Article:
What looks at first like a simple race turns into a crazy one, where the odds a lot of the time are almost impossible to figure out. This is the essence of Camel Cup, and what makes the game so much fun to play. It’s not uncommon to see a camel go from last place to first in one leg, ruining all of your bets and expectations. The game is made by the sheer improbability of it all. It’s made by deciding which camel to bet on just by looking really closely into their souls and seeing which camel really has what it takes (Lizzy deeply believes that Yellow Camel has that X-Factor that’ll take it all the way to the big leagues). It’s made by having all of the enthusiasm in the world for the camel in last place, then actually seeing them win and getting to rub it in the faces of the non-believers.
Having said that, there are several things that Camel Cup is not. Camel Cup is not a lengthy game, nor one for much strategy. Not by board-gaming standards, at least. But that’s ok, because most people’s collections need a place for that kind of game. One that’s fairly quick, fairly simple and doesn’t involve too much thought if you’ve had a long day / are playing with some non-gamer friends / are a bit drunk already at 4pm and can’t quite think straight. It also comes with a Totally Official™ side-game in which players should try to pull faces that match those of the camels on the box art.
As you can probably tell, it’s important to play Camel Cup with the right kind of people.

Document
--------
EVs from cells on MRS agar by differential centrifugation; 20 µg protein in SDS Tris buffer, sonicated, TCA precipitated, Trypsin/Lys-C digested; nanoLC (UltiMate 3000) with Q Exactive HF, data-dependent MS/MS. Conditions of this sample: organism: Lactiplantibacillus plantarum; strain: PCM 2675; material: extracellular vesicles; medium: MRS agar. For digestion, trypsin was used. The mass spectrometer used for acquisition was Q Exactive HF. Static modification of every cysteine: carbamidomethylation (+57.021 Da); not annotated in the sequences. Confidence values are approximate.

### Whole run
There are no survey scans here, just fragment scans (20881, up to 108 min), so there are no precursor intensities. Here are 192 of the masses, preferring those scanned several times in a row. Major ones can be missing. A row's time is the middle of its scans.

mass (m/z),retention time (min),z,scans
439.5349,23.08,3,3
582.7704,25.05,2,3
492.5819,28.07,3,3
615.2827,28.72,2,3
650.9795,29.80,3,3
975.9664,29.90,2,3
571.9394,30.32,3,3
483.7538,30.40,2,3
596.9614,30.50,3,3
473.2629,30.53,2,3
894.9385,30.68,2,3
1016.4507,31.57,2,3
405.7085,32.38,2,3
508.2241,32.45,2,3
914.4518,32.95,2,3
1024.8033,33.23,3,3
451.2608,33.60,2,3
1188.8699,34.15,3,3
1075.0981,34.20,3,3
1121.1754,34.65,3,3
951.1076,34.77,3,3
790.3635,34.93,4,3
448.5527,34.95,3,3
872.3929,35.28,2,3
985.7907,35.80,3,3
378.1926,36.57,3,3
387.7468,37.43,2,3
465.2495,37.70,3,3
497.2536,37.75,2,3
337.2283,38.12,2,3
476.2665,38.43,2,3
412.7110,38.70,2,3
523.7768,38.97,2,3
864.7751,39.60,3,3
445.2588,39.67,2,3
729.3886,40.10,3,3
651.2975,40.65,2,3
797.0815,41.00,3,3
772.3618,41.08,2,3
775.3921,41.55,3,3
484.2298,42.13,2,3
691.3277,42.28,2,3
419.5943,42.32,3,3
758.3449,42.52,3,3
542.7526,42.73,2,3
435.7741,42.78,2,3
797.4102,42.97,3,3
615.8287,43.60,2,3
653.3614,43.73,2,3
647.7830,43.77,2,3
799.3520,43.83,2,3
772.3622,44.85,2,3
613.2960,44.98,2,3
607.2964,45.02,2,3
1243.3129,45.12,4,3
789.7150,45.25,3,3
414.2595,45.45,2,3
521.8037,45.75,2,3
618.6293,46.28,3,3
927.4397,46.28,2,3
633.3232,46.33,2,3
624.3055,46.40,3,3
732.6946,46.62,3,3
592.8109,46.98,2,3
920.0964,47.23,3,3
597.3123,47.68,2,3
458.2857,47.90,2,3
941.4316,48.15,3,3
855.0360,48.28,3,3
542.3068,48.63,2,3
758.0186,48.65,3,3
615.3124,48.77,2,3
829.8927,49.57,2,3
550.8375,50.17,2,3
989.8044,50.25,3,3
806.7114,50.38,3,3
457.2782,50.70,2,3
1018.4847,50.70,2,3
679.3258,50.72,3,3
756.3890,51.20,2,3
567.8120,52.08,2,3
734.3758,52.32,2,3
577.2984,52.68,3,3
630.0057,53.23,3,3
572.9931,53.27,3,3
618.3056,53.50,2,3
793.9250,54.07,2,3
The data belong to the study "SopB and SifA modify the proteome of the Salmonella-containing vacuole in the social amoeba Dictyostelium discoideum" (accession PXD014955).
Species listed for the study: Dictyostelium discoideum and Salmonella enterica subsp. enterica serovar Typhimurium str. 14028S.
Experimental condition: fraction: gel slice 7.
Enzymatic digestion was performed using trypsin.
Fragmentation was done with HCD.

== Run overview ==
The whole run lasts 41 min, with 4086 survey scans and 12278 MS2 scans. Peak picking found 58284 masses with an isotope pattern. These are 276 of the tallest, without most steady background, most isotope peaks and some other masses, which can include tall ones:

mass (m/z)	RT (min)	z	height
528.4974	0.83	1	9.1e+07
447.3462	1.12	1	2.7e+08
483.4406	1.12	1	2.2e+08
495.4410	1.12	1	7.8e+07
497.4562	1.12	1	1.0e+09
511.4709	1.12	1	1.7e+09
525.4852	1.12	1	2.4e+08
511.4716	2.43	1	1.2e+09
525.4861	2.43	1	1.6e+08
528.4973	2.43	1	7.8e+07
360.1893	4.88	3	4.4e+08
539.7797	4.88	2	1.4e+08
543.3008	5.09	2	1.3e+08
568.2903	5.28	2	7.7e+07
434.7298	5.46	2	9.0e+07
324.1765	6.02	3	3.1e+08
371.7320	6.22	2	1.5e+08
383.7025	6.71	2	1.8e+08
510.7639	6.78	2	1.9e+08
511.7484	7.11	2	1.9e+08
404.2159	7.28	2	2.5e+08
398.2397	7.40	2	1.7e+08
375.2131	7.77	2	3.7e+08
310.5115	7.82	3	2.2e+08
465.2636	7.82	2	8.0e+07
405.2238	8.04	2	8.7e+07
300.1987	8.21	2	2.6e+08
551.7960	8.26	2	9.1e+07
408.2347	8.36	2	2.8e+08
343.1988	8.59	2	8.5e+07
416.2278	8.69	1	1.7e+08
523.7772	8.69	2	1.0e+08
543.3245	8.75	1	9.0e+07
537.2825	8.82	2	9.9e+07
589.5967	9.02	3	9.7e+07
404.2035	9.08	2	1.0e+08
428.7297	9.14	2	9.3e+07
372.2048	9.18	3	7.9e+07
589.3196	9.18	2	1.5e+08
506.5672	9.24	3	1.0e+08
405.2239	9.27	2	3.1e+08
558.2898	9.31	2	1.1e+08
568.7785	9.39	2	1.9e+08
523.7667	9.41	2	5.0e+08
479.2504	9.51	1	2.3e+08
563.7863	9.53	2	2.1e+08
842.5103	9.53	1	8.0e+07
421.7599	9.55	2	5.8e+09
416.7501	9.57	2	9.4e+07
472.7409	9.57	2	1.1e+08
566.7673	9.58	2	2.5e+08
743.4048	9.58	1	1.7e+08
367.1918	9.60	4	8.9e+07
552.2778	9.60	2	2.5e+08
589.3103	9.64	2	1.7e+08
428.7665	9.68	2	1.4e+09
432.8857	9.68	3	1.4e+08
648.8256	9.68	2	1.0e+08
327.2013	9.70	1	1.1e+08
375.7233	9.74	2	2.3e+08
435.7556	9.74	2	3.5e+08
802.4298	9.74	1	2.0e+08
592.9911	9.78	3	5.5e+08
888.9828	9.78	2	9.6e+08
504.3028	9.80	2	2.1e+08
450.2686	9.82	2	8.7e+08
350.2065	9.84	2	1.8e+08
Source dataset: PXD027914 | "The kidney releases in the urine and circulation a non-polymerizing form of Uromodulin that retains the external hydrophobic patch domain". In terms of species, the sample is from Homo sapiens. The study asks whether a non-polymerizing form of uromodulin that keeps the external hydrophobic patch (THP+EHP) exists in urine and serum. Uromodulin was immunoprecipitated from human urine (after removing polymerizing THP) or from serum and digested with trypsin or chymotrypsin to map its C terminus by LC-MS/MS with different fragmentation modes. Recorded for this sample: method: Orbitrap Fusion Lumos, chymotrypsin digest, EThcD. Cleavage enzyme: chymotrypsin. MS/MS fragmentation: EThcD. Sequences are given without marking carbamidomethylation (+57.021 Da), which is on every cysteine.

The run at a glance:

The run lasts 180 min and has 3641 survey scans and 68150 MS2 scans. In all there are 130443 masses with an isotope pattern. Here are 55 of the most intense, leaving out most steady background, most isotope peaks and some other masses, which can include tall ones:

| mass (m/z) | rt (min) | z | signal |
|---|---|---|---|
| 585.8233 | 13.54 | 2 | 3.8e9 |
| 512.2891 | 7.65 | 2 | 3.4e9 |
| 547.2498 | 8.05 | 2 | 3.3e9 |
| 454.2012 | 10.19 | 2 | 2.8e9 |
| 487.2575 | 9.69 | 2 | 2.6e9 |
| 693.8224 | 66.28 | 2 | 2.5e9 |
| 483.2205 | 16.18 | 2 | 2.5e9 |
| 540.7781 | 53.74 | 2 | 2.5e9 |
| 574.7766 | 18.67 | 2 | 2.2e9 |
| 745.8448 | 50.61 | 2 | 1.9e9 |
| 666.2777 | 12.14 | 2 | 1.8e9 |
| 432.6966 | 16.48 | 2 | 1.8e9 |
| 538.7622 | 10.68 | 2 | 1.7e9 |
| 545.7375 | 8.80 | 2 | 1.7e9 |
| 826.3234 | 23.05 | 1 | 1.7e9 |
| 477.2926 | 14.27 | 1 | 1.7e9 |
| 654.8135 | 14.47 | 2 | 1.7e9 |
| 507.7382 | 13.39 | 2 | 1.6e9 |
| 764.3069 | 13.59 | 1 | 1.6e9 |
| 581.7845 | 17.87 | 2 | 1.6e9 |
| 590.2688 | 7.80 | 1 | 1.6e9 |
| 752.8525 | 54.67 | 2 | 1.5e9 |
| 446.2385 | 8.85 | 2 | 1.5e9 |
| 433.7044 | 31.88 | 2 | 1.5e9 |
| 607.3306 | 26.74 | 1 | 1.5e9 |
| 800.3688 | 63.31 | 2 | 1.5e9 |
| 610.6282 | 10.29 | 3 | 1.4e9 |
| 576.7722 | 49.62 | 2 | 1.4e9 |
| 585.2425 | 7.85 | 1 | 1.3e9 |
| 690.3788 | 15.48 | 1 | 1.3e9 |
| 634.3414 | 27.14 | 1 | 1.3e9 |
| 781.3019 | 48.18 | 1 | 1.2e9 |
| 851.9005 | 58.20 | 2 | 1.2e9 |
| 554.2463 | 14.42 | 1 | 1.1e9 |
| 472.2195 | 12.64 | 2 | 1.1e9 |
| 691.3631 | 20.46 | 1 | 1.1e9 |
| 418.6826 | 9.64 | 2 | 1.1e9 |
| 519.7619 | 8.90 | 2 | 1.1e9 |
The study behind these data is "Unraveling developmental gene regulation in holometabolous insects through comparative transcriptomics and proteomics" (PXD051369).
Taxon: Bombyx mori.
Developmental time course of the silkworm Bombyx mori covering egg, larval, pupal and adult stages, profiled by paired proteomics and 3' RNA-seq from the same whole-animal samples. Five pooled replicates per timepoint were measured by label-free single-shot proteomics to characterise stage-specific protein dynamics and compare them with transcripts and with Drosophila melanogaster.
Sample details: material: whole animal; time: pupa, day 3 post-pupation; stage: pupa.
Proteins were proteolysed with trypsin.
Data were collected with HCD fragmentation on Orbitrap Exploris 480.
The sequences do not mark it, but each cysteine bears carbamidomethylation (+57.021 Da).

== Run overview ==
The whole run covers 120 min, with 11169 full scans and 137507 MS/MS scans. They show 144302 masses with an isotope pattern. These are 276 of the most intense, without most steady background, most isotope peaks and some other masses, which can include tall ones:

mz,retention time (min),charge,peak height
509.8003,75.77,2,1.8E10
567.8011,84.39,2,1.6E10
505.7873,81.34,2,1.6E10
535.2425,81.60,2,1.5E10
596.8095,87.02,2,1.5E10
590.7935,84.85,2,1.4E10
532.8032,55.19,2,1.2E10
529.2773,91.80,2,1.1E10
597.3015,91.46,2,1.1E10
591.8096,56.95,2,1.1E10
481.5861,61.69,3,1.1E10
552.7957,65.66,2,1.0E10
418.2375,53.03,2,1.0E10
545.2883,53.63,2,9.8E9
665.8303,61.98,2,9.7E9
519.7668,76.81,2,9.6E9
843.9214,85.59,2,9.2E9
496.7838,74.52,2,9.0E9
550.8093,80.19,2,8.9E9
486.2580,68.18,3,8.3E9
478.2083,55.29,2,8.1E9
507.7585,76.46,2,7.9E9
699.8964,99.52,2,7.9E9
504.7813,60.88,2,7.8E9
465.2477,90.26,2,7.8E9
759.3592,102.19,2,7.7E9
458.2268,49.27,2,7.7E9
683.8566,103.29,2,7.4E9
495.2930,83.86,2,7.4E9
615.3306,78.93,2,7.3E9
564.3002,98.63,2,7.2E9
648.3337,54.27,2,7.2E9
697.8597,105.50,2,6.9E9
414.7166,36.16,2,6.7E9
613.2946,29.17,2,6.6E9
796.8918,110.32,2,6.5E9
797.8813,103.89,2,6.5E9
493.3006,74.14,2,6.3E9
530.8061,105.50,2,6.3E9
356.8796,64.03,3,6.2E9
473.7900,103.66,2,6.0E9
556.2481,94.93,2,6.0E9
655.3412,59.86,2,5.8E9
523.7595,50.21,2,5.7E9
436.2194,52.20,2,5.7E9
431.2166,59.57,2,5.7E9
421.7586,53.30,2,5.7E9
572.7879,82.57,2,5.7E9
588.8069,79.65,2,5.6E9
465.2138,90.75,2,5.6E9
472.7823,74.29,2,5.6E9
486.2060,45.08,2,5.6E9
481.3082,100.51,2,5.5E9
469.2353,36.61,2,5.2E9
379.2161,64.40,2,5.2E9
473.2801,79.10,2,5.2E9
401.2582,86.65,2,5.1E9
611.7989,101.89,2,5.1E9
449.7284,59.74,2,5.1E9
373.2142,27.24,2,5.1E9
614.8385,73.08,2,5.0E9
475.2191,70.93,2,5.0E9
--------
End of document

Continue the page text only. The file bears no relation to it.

The players need to be willing to get excited about some crazy odds and racing camels, and to not mind the lack of reliable strategy or planning ahead. You need to be able to place a wild bet on a camel just by what feels right. I mean I’m not necessarily saying that it’s your fault if you don’t love the game (you might just have terrible friends). But it might not work so well if everyone’s incredibly quiet, or if everyone’s just received some tragic news.
The game receives just 2/10 daggers-in-the-back since there aren’t all that many opportunities to stick said daggers into your opponents’ backs. There simply aren’t many ways to encourage a lame camel to victory or stop the juggernaut momentum of Yellow Camel. You can sometimes place a tile which will make it better or worse to land on, but most of the screwing-over will just be done by the luck of the dice and the speed of the camels.
A great game, for its type.
The real winner isn’t Lizzy. Nor, for once, is it board games. The real winner is Yellow Camel.
Credit for the photographs to Photographer-friend BA (Hons), MA, PhD.